Nova Scotia

N.S. Environment Minister Gordon Wilson not reoffering in next election

The Liberal MLA for Clare-Digby said he made the decision to not reoffer last December after talking with his family.

Wilson's time as minister included Northern Pulp decision, new emissions legislation

Environment Minister Gordon Wilson will not reoffer in the next provincial election. The Clare-Digby MLA was first elected in 2013. (Craig Paisley/CBC)

Nova Scotia Environment Minister Gordon Wilson will not reoffer in the next provincial election.

The Liberal MLA for Clare-Digby said he made the decision last December.

"The premier had asked most of us if we wanted to share what our plans were on re-election," he said in a telephone interview Wednesday.

"With a little bit of soul searching and discussions with my wife and family … I made the decision."

Wilson was elected as part of the Liberal wave in 2013 that saw the party return to power with a majority government led by Premier Stephen McNeil. He spent all of the government's first term and part of its second as one of the most prominent committee members for the party before being moved into cabinet.

"It's been an amazing experience of how close and how I do feel like I'm part of a family," he said. "It isn't what you typically see on TV."

When the government made moves to alter the way the public accounts committee operated, Wilson was the face of the decision for the government. In April of 2019, Wilson was named to cabinet and took over the Environment portfolio from Margaret Miller, a caucus colleague who is also not reoffering.

Weighty issues immediately greeted Wilson, including legislation the government passed last October that lays the groundwork for updated emissions reductions targets, and perhaps most notably making a decision on the environmental assessment application by Northern Pulp to build a new effluent treatment facility at its site in Pictou County.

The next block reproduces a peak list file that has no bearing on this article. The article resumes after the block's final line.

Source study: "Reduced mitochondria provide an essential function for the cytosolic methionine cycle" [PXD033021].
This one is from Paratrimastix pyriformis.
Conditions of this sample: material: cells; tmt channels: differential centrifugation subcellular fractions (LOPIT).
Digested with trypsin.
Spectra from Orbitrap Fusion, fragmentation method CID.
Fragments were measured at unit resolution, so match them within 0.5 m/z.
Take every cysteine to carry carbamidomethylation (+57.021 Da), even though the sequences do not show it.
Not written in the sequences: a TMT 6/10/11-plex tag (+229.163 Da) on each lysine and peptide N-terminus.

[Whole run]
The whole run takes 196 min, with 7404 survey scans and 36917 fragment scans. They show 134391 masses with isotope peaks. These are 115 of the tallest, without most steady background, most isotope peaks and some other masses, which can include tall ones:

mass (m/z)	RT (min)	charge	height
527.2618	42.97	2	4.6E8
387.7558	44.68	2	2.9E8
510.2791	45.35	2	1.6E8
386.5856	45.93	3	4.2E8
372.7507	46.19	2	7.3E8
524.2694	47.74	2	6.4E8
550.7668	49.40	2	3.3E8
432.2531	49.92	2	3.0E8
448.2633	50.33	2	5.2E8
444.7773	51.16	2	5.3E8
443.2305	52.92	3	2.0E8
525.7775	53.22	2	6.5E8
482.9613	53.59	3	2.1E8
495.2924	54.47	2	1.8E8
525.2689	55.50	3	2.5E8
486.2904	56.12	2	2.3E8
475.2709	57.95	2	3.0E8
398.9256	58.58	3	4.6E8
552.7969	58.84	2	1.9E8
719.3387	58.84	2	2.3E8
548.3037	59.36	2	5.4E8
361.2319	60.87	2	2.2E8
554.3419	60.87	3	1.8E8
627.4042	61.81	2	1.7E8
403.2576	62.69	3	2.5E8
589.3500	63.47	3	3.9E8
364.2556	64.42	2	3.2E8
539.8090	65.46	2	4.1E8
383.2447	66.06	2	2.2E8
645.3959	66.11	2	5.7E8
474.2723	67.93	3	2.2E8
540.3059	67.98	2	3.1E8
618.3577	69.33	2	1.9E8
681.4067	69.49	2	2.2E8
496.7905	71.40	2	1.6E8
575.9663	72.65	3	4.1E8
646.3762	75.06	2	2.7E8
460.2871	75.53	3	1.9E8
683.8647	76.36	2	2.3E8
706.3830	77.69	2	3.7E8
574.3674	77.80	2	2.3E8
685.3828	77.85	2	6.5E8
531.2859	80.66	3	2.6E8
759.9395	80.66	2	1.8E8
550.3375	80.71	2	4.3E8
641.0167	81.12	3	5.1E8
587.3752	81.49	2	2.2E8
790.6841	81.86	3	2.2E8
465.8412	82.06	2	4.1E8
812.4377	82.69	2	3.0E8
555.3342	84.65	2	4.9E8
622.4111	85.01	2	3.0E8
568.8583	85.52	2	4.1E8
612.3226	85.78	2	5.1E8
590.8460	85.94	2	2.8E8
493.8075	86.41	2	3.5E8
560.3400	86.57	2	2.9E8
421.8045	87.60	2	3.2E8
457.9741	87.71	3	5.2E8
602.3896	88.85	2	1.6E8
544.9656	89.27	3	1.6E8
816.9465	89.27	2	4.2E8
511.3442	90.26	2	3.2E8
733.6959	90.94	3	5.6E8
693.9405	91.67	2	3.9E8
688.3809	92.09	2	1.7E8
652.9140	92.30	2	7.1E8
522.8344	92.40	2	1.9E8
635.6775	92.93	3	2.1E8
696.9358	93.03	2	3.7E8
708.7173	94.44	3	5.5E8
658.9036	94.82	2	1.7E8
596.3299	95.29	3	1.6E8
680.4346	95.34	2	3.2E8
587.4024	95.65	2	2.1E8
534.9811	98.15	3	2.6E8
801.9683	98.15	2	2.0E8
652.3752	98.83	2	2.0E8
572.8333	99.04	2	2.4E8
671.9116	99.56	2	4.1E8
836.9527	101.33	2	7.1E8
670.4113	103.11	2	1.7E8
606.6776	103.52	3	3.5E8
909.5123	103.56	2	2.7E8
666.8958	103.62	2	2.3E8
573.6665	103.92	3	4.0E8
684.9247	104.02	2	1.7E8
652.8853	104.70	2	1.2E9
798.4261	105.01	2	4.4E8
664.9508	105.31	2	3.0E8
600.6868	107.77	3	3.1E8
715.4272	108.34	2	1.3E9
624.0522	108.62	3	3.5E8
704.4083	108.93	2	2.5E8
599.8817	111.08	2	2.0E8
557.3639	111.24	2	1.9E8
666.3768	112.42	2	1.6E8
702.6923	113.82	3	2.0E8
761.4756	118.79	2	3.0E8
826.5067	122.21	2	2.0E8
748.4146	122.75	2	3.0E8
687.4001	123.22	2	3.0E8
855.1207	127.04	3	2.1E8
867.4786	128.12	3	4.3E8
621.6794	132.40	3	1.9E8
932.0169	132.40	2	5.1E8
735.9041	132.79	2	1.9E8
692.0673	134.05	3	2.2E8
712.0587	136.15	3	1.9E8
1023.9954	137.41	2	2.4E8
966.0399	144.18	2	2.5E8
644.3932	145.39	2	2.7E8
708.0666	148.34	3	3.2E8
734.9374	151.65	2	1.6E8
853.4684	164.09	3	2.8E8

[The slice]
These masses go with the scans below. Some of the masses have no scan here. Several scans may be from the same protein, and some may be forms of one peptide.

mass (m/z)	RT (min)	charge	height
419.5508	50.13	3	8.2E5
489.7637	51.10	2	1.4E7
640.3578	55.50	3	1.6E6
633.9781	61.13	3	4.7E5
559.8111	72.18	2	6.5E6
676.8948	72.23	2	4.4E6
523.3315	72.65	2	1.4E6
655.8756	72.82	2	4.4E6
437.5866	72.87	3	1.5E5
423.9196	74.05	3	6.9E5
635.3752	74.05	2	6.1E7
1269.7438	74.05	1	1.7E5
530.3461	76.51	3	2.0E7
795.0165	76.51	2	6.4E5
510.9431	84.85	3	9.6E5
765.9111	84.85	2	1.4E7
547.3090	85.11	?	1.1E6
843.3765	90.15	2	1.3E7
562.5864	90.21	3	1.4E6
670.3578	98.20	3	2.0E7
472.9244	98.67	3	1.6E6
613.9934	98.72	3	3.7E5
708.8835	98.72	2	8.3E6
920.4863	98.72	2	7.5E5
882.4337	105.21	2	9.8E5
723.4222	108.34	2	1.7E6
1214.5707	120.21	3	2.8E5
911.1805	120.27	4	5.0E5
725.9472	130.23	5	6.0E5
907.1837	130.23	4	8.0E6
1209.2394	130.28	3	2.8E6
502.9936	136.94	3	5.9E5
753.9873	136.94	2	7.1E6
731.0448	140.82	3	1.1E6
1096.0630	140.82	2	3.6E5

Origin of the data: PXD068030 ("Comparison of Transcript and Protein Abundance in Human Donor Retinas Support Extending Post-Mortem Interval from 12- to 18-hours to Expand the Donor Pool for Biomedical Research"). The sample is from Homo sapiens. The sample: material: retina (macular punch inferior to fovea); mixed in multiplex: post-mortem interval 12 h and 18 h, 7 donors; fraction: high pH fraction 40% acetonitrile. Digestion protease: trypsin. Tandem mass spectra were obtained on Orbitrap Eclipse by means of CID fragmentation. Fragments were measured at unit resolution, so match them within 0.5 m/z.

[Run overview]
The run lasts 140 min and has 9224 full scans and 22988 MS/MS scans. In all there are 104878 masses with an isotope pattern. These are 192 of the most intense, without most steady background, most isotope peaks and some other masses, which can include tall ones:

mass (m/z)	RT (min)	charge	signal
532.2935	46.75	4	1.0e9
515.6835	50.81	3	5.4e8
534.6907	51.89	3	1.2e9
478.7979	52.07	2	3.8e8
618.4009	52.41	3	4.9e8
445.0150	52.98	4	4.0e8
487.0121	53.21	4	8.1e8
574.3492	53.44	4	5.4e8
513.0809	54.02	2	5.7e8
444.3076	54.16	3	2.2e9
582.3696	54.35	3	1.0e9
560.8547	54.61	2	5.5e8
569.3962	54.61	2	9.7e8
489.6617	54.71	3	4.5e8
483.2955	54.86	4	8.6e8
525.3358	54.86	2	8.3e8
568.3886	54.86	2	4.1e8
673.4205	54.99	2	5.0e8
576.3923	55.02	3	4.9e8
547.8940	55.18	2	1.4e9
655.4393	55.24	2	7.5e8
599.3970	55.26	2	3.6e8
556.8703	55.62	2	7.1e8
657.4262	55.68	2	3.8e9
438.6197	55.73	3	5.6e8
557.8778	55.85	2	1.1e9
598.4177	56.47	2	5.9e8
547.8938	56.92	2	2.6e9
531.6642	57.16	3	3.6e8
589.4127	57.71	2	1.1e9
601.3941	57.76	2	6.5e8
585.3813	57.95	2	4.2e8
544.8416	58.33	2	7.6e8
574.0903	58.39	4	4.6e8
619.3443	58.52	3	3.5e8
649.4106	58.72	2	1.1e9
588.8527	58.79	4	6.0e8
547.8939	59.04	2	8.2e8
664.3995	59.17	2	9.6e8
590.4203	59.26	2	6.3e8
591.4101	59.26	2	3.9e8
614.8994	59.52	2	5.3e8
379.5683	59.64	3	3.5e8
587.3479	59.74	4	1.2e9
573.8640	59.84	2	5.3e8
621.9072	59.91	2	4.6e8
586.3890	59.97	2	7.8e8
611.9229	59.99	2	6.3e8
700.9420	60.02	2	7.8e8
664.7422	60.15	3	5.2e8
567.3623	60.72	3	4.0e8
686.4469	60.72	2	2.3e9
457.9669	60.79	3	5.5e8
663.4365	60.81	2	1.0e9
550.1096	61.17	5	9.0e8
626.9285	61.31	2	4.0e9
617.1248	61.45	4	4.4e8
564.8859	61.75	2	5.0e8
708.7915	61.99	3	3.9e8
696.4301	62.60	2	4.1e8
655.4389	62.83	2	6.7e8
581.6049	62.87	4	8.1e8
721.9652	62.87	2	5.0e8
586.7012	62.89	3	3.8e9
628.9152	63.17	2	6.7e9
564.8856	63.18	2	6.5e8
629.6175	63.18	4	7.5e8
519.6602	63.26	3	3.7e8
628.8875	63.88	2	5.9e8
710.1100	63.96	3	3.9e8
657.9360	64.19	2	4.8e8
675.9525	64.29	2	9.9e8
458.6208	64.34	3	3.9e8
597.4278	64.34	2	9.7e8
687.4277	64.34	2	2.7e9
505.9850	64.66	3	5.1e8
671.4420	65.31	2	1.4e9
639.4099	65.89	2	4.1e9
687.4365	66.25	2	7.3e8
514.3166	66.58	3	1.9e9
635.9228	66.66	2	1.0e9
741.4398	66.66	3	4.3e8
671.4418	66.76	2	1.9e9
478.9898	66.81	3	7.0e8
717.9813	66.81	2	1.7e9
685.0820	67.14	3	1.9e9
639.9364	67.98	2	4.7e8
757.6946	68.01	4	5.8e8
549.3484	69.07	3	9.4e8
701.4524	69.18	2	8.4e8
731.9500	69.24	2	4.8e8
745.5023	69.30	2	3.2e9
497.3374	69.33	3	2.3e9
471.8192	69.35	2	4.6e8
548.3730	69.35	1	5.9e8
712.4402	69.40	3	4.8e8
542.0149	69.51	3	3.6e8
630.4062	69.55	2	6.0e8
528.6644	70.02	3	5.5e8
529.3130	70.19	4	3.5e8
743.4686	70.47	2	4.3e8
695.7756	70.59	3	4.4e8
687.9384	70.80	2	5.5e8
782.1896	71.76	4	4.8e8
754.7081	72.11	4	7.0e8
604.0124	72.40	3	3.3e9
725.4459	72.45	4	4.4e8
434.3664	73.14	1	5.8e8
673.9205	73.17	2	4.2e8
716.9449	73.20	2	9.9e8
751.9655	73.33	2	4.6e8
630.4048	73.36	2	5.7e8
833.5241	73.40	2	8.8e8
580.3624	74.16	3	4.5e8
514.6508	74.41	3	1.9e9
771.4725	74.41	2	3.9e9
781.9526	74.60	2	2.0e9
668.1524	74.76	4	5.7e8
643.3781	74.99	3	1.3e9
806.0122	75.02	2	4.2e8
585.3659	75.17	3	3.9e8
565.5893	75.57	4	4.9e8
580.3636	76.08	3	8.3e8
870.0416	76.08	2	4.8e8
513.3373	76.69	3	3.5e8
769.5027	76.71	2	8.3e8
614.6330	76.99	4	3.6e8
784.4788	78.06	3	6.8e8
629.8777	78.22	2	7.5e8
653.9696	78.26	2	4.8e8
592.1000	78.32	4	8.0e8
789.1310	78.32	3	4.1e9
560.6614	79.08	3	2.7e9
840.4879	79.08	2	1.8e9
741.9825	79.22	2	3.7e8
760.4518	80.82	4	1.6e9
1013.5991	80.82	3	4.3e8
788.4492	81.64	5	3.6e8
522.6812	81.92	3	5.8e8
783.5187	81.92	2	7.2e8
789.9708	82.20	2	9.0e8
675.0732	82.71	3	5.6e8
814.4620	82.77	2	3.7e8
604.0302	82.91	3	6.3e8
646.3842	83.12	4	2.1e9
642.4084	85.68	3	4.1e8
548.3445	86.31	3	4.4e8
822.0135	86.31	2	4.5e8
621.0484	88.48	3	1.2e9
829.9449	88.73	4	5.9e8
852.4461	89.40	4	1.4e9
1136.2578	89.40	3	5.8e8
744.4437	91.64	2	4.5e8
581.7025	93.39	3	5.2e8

The minister said he welcomed the challenges of the job and they were not a factor in his decision.

"I love what I'm doing. This is a rare opportunity, really," he said.

"That's been something I will always pride myself in."

But Wilson said the job of a politician means thinking about the future, and when he thought about the next five years, the 65-year-old said he simply decided it was time to spend more time with his family, especially his wife, Deidre. Wilson once joked in the legislature that his wife said she would always stand by him, unless he supported fracking.

Along with Wilson and Miller, Waverley-Fall River-Beaver Bank MLA Bill Horne and Premier Stephen McNeil have also announced they will not be reoffering in the next election.

Nova Scotia Liberal Party members will select a new leader on Feb. 6, 2021. Wilson said he'd be making his decision on whom to support based on a variety of factors when the candidates list is finalized, including their respective stances on and plans related to the environment.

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